Background: Quantitative polymerase chain reaction (qPCR) is a molecular method used in laboratories for detection and quantification of DNA nucleotides. Standard curves and reference values are usually combined into the PCR amplification process to calculate initial amount of target DNA molecule in a testing sample. This study is a retrospective review to examine the performance of standard curves in a qPCR-based assay for the screening of a genetic disorder in laboratories.
Methods: Three different scenarios were designed to replay the historical data generated from over 3,000 qPCR assays to evaluate how omission of standard curves would affect the overall screening results.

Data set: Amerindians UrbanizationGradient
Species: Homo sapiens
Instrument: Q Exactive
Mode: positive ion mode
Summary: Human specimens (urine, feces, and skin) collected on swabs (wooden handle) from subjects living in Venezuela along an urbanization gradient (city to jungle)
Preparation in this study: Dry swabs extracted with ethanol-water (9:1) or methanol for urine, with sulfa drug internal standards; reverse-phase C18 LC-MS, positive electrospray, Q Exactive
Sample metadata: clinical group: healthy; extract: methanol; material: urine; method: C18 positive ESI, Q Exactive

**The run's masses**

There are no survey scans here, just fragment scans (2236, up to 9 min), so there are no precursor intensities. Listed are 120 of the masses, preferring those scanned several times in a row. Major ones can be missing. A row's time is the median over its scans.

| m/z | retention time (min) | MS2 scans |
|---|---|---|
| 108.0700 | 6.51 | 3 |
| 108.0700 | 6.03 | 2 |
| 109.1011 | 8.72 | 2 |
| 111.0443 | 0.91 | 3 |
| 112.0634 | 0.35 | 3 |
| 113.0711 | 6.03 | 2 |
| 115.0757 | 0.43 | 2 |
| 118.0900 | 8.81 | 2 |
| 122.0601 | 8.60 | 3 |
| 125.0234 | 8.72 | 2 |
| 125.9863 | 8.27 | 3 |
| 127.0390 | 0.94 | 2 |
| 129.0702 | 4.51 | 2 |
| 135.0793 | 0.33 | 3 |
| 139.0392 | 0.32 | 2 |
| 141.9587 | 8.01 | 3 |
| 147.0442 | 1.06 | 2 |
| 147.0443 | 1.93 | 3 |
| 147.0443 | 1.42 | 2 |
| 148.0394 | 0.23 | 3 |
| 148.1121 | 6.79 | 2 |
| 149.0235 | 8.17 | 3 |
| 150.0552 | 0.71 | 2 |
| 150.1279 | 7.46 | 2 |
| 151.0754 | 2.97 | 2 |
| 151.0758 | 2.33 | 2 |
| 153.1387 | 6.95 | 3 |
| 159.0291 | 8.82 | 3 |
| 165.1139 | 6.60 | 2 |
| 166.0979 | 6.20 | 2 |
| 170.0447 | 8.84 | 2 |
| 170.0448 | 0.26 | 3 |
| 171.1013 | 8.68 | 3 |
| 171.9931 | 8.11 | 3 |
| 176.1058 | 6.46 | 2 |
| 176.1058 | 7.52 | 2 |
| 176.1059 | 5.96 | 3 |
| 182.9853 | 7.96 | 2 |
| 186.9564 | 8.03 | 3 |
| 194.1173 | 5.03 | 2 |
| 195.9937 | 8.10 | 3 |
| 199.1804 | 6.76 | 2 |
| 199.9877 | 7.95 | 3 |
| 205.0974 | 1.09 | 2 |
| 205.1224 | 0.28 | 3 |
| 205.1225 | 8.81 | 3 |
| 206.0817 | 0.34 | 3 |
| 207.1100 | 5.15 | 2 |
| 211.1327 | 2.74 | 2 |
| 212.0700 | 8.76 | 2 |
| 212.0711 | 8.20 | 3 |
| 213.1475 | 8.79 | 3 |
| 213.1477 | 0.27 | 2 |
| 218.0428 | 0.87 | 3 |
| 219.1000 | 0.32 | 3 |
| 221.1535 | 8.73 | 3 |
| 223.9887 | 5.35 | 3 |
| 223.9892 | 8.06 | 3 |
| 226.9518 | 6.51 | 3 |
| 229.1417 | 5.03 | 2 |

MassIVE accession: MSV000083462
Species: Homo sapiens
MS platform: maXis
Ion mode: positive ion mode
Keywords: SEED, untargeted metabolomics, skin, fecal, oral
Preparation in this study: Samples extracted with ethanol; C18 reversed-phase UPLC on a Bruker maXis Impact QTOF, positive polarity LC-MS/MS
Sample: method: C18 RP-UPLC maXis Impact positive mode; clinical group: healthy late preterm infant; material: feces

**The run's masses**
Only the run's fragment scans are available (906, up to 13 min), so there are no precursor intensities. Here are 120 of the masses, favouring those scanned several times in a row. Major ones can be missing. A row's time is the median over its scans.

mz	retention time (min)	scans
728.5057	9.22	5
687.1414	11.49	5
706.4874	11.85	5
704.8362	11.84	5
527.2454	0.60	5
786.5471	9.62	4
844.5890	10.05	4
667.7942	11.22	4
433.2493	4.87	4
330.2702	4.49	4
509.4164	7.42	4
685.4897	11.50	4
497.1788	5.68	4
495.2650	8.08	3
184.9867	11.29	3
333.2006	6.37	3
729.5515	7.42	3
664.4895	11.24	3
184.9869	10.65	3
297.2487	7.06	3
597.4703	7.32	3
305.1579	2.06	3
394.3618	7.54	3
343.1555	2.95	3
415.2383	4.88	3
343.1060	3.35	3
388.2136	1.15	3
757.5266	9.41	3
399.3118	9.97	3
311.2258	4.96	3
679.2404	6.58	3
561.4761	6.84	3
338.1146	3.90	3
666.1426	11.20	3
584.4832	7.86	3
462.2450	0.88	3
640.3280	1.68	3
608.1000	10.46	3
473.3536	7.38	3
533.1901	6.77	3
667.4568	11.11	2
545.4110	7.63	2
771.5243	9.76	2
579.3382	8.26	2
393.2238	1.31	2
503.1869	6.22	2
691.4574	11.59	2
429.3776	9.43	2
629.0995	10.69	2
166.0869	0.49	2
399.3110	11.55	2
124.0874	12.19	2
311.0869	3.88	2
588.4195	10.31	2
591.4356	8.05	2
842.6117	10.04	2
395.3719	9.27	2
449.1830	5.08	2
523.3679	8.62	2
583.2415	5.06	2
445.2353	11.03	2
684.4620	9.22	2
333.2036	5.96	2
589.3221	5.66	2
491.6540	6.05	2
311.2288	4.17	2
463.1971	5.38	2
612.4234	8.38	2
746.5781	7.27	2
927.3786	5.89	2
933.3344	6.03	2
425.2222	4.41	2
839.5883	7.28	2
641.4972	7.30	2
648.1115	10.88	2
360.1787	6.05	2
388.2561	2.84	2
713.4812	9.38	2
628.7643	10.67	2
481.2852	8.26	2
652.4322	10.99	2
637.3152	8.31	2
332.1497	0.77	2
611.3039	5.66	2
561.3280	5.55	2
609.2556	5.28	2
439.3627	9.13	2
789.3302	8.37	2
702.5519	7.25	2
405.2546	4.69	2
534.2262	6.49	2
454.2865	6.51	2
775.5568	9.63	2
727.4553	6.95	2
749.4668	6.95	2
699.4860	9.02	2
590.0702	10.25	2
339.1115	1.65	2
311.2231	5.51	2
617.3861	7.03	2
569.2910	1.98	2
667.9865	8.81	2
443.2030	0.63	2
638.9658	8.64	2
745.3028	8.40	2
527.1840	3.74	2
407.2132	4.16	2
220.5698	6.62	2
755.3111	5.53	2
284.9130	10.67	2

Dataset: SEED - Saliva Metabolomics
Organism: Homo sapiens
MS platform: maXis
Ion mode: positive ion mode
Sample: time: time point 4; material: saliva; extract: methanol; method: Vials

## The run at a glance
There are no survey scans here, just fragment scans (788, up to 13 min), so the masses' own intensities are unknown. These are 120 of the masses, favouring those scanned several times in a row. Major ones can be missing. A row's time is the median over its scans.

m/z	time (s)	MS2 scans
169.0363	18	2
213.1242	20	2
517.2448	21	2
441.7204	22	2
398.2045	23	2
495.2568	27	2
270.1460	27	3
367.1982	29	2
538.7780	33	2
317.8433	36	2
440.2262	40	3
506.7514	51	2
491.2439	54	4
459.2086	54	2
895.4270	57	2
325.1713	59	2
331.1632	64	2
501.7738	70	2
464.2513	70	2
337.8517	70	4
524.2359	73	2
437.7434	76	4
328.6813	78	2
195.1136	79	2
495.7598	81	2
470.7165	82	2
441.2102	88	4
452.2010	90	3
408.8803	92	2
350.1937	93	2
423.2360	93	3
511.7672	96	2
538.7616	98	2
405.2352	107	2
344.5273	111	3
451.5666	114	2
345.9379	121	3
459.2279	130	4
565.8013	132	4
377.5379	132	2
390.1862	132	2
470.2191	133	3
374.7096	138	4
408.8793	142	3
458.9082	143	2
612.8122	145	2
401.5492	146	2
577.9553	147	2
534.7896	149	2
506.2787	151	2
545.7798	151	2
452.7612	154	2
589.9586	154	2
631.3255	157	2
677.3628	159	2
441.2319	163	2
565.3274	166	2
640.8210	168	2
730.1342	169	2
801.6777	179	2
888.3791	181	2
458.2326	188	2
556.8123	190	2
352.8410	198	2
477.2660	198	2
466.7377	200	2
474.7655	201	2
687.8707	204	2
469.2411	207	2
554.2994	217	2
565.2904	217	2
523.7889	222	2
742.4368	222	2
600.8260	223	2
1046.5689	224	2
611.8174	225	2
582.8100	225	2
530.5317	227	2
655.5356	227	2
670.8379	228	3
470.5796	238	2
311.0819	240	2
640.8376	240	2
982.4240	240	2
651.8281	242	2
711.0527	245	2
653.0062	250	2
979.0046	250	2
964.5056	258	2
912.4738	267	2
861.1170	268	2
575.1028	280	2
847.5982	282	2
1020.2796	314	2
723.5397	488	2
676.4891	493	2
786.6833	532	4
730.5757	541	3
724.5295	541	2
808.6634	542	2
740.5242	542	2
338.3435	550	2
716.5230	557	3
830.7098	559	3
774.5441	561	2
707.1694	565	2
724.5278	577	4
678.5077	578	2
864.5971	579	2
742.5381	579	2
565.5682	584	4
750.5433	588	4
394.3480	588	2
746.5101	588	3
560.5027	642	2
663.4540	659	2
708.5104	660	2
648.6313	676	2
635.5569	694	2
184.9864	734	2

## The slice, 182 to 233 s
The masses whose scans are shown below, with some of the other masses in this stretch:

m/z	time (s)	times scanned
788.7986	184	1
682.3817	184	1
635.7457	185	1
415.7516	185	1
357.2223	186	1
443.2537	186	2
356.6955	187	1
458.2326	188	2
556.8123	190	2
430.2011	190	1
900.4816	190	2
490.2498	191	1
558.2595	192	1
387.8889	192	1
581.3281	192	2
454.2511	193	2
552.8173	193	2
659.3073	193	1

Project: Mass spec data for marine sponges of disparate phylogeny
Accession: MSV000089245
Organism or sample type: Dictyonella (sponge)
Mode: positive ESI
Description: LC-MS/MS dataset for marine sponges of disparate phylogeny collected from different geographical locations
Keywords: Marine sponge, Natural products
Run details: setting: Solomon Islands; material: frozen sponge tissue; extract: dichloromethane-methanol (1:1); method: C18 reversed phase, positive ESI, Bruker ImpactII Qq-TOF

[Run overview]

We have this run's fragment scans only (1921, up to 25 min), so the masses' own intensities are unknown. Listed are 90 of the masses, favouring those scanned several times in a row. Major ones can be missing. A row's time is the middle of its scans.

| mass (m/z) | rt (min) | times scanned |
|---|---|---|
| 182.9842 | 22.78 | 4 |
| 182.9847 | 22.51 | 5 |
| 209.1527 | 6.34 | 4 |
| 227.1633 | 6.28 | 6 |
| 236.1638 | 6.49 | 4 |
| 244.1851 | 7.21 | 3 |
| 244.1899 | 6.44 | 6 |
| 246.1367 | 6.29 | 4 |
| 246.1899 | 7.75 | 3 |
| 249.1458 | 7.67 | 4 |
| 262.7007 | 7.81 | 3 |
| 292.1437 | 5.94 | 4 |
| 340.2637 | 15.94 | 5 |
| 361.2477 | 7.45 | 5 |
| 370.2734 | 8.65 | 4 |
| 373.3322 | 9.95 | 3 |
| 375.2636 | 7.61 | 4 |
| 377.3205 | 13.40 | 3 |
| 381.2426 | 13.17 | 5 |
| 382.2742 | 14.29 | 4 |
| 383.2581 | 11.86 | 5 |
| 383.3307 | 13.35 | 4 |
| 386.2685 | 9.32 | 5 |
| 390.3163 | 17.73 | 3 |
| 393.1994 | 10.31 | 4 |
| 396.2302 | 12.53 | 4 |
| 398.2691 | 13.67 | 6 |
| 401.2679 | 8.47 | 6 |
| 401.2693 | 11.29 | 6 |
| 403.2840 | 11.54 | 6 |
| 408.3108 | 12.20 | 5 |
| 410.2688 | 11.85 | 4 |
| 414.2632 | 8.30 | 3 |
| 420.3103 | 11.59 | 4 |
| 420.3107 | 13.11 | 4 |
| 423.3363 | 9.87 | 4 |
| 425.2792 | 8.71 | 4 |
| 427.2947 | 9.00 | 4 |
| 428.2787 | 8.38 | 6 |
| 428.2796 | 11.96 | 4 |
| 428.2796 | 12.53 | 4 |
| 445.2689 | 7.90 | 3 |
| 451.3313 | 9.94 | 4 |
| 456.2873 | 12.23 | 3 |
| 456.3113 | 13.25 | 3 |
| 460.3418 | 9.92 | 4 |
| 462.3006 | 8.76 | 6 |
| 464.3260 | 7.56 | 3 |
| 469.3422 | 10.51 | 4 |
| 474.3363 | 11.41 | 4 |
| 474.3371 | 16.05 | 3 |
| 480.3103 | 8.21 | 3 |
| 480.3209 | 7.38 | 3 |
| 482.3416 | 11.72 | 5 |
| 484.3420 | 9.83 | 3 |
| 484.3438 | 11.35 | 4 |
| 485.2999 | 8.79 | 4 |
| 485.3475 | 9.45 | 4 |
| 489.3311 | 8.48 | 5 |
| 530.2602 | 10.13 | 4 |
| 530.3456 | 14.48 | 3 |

Results: The outcomes of all the scenarios concluded that including standard curves in qPCR assays had decreased the screening specificity and accuracy, resulting in more false positives and additional retests. This was particularly true in case the initial DNA molecules were at relatively low copy numbers.
Conclusions: It strongly suggests that the implantation of qPCR assays in diagnostic procedures should be frequently retested and reviewed. More importantly, the strategies of retrospective review and scenario analysis presented here will provide a good framework for assay validation and periodic quality assurance in laboratory.